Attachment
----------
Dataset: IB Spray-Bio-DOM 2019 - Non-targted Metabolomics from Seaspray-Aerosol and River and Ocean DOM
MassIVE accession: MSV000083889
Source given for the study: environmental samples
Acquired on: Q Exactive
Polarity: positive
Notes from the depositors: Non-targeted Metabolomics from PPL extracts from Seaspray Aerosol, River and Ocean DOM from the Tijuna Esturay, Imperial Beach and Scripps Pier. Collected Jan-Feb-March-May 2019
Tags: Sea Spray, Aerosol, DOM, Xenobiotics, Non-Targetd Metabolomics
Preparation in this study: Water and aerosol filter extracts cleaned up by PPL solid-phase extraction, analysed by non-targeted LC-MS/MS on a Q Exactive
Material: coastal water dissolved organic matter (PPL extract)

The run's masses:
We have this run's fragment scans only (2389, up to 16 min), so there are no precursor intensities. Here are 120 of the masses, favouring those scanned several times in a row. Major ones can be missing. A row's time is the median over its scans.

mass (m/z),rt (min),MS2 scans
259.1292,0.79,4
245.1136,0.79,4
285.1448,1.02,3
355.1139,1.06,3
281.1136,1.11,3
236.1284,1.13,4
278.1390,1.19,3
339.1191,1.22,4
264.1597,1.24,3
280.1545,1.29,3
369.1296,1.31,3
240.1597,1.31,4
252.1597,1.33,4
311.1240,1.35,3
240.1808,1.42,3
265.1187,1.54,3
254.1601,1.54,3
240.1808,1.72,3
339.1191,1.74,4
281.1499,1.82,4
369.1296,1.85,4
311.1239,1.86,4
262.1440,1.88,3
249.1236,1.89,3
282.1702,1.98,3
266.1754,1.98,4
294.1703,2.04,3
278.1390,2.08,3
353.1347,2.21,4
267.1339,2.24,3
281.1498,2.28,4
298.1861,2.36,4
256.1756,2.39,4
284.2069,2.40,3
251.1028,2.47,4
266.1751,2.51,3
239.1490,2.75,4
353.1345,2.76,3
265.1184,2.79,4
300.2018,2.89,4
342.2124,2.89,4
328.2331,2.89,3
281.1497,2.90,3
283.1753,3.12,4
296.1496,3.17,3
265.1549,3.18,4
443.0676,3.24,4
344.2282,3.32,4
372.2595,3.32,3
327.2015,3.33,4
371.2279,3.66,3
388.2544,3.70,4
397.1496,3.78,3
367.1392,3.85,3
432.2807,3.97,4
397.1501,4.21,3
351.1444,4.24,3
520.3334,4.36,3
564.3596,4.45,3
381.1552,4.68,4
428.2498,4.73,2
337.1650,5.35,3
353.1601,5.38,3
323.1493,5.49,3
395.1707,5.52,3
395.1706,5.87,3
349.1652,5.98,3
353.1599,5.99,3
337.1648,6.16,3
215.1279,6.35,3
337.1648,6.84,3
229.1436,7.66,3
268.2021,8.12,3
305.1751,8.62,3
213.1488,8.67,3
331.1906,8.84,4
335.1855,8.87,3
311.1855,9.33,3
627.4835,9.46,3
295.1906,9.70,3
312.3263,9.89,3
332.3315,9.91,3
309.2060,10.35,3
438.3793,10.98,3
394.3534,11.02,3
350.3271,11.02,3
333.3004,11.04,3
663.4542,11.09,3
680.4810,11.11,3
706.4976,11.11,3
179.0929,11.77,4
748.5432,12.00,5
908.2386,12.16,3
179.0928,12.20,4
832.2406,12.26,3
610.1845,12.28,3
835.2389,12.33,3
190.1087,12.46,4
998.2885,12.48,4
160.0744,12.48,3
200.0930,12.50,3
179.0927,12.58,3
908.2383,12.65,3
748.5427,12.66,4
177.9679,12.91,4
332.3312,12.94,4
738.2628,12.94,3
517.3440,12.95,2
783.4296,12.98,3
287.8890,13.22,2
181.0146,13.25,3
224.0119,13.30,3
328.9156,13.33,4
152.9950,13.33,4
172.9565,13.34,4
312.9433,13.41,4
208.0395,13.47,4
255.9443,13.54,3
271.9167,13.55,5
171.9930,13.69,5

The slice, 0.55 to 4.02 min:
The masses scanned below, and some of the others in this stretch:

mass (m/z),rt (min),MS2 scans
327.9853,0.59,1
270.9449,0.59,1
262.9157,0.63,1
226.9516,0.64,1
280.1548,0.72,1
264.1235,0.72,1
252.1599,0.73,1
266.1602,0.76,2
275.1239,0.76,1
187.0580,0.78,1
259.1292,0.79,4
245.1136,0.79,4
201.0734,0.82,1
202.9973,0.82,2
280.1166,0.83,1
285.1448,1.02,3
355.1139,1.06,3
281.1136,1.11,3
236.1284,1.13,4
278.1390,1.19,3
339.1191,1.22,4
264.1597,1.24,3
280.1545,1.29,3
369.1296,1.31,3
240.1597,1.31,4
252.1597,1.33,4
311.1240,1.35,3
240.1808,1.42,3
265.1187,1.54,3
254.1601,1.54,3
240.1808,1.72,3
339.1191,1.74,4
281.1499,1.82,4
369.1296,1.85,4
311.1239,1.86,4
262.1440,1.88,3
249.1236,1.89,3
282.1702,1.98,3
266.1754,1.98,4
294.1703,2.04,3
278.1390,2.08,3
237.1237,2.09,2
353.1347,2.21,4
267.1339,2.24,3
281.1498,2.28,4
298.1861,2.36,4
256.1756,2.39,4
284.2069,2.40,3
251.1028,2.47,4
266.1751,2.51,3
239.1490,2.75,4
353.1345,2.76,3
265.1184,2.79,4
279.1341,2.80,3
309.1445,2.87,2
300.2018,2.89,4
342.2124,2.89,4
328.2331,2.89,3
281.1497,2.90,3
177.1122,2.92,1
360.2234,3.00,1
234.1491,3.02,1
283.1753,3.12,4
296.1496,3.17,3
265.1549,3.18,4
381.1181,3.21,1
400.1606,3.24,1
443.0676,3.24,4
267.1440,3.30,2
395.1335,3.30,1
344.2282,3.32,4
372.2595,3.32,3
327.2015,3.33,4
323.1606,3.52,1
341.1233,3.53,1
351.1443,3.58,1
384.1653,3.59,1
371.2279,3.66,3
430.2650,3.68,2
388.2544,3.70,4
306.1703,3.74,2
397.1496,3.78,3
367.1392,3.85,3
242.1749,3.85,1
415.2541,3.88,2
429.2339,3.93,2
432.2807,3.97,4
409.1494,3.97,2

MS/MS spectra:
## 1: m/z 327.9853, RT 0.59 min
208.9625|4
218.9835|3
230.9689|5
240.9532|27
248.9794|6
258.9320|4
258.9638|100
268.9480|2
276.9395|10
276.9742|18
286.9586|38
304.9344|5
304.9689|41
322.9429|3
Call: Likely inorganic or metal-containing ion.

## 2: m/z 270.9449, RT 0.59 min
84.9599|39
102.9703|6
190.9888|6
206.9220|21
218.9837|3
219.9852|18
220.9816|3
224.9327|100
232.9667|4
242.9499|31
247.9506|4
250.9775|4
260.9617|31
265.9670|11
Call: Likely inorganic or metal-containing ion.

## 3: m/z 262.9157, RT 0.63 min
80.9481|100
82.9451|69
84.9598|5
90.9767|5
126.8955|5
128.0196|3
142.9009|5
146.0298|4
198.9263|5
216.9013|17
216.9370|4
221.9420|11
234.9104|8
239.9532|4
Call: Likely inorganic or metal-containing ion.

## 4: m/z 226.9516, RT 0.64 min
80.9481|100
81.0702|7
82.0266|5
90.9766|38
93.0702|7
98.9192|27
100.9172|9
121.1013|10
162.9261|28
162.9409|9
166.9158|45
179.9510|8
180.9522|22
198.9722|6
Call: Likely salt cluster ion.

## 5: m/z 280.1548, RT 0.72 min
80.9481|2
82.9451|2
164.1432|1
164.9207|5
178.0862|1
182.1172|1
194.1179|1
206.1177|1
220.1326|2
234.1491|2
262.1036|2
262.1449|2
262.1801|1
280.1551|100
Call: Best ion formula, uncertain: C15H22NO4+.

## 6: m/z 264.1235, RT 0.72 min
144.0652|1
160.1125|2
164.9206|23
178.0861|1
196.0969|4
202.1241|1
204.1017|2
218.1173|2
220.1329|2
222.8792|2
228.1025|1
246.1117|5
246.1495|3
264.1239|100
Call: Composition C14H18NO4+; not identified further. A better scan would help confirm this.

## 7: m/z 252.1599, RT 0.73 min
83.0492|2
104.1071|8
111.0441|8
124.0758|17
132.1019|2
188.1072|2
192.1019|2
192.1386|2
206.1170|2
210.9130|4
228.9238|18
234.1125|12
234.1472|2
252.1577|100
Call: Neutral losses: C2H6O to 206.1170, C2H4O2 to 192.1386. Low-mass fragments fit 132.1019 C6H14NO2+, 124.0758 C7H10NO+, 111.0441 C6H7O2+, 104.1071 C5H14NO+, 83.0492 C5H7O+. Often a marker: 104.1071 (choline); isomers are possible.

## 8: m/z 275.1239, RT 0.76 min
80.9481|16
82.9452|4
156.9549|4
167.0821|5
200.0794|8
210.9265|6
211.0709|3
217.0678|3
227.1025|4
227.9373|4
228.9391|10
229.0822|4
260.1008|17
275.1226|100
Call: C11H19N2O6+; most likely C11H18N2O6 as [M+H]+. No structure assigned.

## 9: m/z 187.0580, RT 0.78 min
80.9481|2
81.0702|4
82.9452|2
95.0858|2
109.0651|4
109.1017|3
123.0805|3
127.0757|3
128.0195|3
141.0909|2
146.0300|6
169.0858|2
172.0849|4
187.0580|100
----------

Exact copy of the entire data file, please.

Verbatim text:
Dataset: IB Spray-Bio-DOM 2019 - Non-targted Metabolomics from Seaspray-Aerosol and River and Ocean DOM
MassIVE accession: MSV000083889
Source given for the study: environmental samples
Acquired on: Q Exactive
Polarity: positive
Notes from the depositors: Non-targeted Metabolomics from PPL extracts from Seaspray Aerosol, River and Ocean DOM from the Tijuna Esturay, Imperial Beach and Scripps Pier. Collected Jan-Feb-March-May 2019
Tags: Sea Spray, Aerosol, DOM, Xenobiotics, Non-Targetd Metabolomics
Preparation in this study: Water and aerosol filter extracts cleaned up by PPL solid-phase extraction, analysed by non-targeted LC-MS/MS on a Q Exactive
Material: coastal water dissolved organic matter (PPL extract)

The run's masses:
We have this run's fragment scans only (2389, up to 16 min), so there are no precursor intensities. Here are 120 of the masses, favouring those scanned several times in a row. Major ones can be missing. A row's time is the median over its scans.

mass (m/z),rt (min),MS2 scans
259.1292,0.79,4
245.1136,0.79,4
285.1448,1.02,3
355.1139,1.06,3
281.1136,1.11,3
236.1284,1.13,4
278.1390,1.19,3
339.1191,1.22,4
264.1597,1.24,3
280.1545,1.29,3
369.1296,1.31,3
240.1597,1.31,4
252.1597,1.33,4
311.1240,1.35,3
240.1808,1.42,3
265.1187,1.54,3
254.1601,1.54,3
240.1808,1.72,3
339.1191,1.74,4
281.1499,1.82,4
369.1296,1.85,4
311.1239,1.86,4
262.1440,1.88,3
249.1236,1.89,3
282.1702,1.98,3
266.1754,1.98,4
294.1703,2.04,3
278.1390,2.08,3
353.1347,2.21,4
267.1339,2.24,3
281.1498,2.28,4
298.1861,2.36,4
256.1756,2.39,4
284.2069,2.40,3
251.1028,2.47,4
266.1751,2.51,3
239.1490,2.75,4
353.1345,2.76,3
265.1184,2.79,4
300.2018,2.89,4
342.2124,2.89,4
328.2331,2.89,3
281.1497,2.90,3
283.1753,3.12,4
296.1496,3.17,3
265.1549,3.18,4
443.0676,3.24,4
344.2282,3.32,4
372.2595,3.32,3
327.2015,3.33,4
371.2279,3.66,3
388.2544,3.70,4
397.1496,3.78,3
367.1392,3.85,3
432.2807,3.97,4
397.1501,4.21,3
351.1444,4.24,3
520.3334,4.36,3
564.3596,4.45,3
381.1552,4.68,4
428.2498,4.73,2
337.1650,5.35,3
353.1601,5.38,3
323.1493,5.49,3
395.1707,5.52,3
395.1706,5.87,3
349.1652,5.98,3
353.1599,5.99,3
337.1648,6.16,3
215.1279,6.35,3
337.1648,6.84,3
229.1436,7.66,3
268.2021,8.12,3
305.1751,8.62,3
213.1488,8.67,3
331.1906,8.84,4
335.1855,8.87,3
311.1855,9.33,3
627.4835,9.46,3
295.1906,9.70,3
312.3263,9.89,3
332.3315,9.91,3
309.2060,10.35,3
438.3793,10.98,3
394.3534,11.02,3
350.3271,11.02,3
333.3004,11.04,3
663.4542,11.09,3
680.4810,11.11,3
706.4976,11.11,3
179.0929,11.77,4
748.5432,12.00,5
908.2386,12.16,3
179.0928,12.20,4
832.2406,12.26,3
610.1845,12.28,3
835.2389,12.33,3
190.1087,12.46,4
998.2885,12.48,4
160.0744,12.48,3
200.0930,12.50,3
179.0927,12.58,3
908.2383,12.65,3
748.5427,12.66,4
177.9679,12.91,4
332.3312,12.94,4
738.2628,12.94,3
517.3440,12.95,2
783.4296,12.98,3
287.8890,13.22,2
181.0146,13.25,3
224.0119,13.30,3
328.9156,13.33,4
152.9950,13.33,4
172.9565,13.34,4
312.9433,13.41,4
208.0395,13.47,4
255.9443,13.54,3
271.9167,13.55,5
171.9930,13.69,5

The slice, 0.55 to 4.02 min:
The masses scanned below, and some of the others in this stretch:

mass (m/z),rt (min),MS2 scans
327.9853,0.59,1
270.9449,0.59,1
262.9157,0.63,1
226.9516,0.64,1
280.1548,0.72,1
264.1235,0.72,1
252.1599,0.73,1
266.1602,0.76,2
275.1239,0.76,1
187.0580,0.78,1
259.1292,0.79,4
245.1136,0.79,4
201.0734,0.82,1
202.9973,0.82,2
280.1166,0.83,1
285.1448,1.02,3
355.1139,1.06,3
281.1136,1.11,3
236.1284,1.13,4
278.1390,1.19,3
339.1191,1.22,4
264.1597,1.24,3
280.1545,1.29,3
369.1296,1.31,3
240.1597,1.31,4
252.1597,1.33,4
311.1240,1.35,3
240.1808,1.42,3
265.1187,1.54,3
254.1601,1.54,3
240.1808,1.72,3
339.1191,1.74,4
281.1499,1.82,4
369.1296,1.85,4
311.1239,1.86,4
262.1440,1.88,3
249.1236,1.89,3
282.1702,1.98,3
266.1754,1.98,4
294.1703,2.04,3
278.1390,2.08,3
237.1237,2.09,2
353.1347,2.21,4
267.1339,2.24,3
281.1498,2.28,4
298.1861,2.36,4
256.1756,2.39,4
284.2069,2.40,3
251.1028,2.47,4
266.1751,2.51,3
239.1490,2.75,4
353.1345,2.76,3
265.1184,2.79,4
279.1341,2.80,3
309.1445,2.87,2
300.2018,2.89,4
342.2124,2.89,4
328.2331,2.89,3
281.1497,2.90,3
177.1122,2.92,1
360.2234,3.00,1
234.1491,3.02,1
283.1753,3.12,4
296.1496,3.17,3
265.1549,3.18,4
381.1181,3.21,1
400.1606,3.24,1
443.0676,3.24,4
267.1440,3.30,2
395.1335,3.30,1
344.2282,3.32,4
372.2595,3.32,3
327.2015,3.33,4
323.1606,3.52,1
341.1233,3.53,1
351.1443,3.58,1
384.1653,3.59,1
371.2279,3.66,3
430.2650,3.68,2
388.2544,3.70,4
306.1703,3.74,2
397.1496,3.78,3
367.1392,3.85,3
242.1749,3.85,1
415.2541,3.88,2
429.2339,3.93,2
432.2807,3.97,4
409.1494,3.97,2

MS/MS spectra:
## 1: m/z 327.9853, RT 0.59 min
208.9625|4
218.9835|3
230.9689|5
240.9532|27
248.9794|6
258.9320|4
258.9638|100
268.9480|2
276.9395|10
276.9742|18
286.9586|38
304.9344|5
304.9689|41
322.9429|3
Call: Likely inorganic or metal-containing ion.

## 2: m/z 270.9449, RT 0.59 min
84.9599|39
102.9703|6
190.9888|6
206.9220|21
218.9837|3
219.9852|18
220.9816|3
224.9327|100
232.9667|4
242.9499|31
247.9506|4
250.9775|4
260.9617|31
265.9670|11
Call: Likely inorganic or metal-containing ion.

## 3: m/z 262.9157, RT 0.63 min
80.9481|100
82.9451|69
84.9598|5
90.9767|5
126.8955|5
128.0196|3
142.9009|5
146.0298|4
198.9263|5
216.9013|17
216.9370|4
221.9420|11
234.9104|8
239.9532|4
Call: Likely inorganic or metal-containing ion.

## 4: m/z 226.9516, RT 0.64 min
80.9481|100
81.0702|7
82.0266|5
90.9766|38
93.0702|7
98.9192|27
100.9172|9
121.1013|10
162.9261|28
162.9409|9
166.9158|45
179.9510|8
180.9522|22
198.9722|6
Call: Likely salt cluster ion.

## 5: m/z 280.1548, RT 0.72 min
80.9481|2
82.9451|2
164.1432|1
164.9207|5
178.0862|1
182.1172|1
194.1179|1
206.1177|1
220.1326|2
234.1491|2
262.1036|2
262.1449|2
262.1801|1
280.1551|100
Call: Best ion formula, uncertain: C15H22NO4+.

## 6: m/z 264.1235, RT 0.72 min
144.0652|1
160.1125|2
164.9206|23
178.0861|1
196.0969|4
202.1241|1
204.1017|2
218.1173|2
220.1329|2
222.8792|2
228.1025|1
246.1117|5
246.1495|3
264.1239|100
Call: Composition C14H18NO4+; not identified further. A better scan would help confirm this.

## 7: m/z 252.1599, RT 0.73 min
83.0492|2
104.1071|8
111.0441|8
124.0758|17
132.1019|2
188.1072|2
192.1019|2
192.1386|2
206.1170|2
210.9130|4
228.9238|18
234.1125|12
234.1472|2
252.1577|100
Call: Neutral losses: C2H6O to 206.1170, C2H4O2 to 192.1386. Low-mass fragments fit 132.1019 C6H14NO2+, 124.0758 C7H10NO+, 111.0441 C6H7O2+, 104.1071 C5H14NO+, 83.0492 C5H7O+. Often a marker: 104.1071 (choline); isomers are possible.

## 8: m/z 275.1239, RT 0.76 min
80.9481|16
82.9452|4
156.9549|4
167.0821|5
200.0794|8
210.9265|6
211.0709|3
217.0678|3
227.1025|4
227.9373|4
228.9391|10
229.0822|4
260.1008|17
275.1226|100
Call: C11H19N2O6+; most likely C11H18N2O6 as [M+H]+. No structure assigned.

## 9: m/z 187.0580, RT 0.78 min
80.9481|2
81.0702|4
82.9452|2
95.0858|2
109.0651|4
109.1017|3
123.0805|3
127.0757|3
128.0195|3
141.0909|2
146.0300|6
169.0858|2
172.0849|4
187.0580|100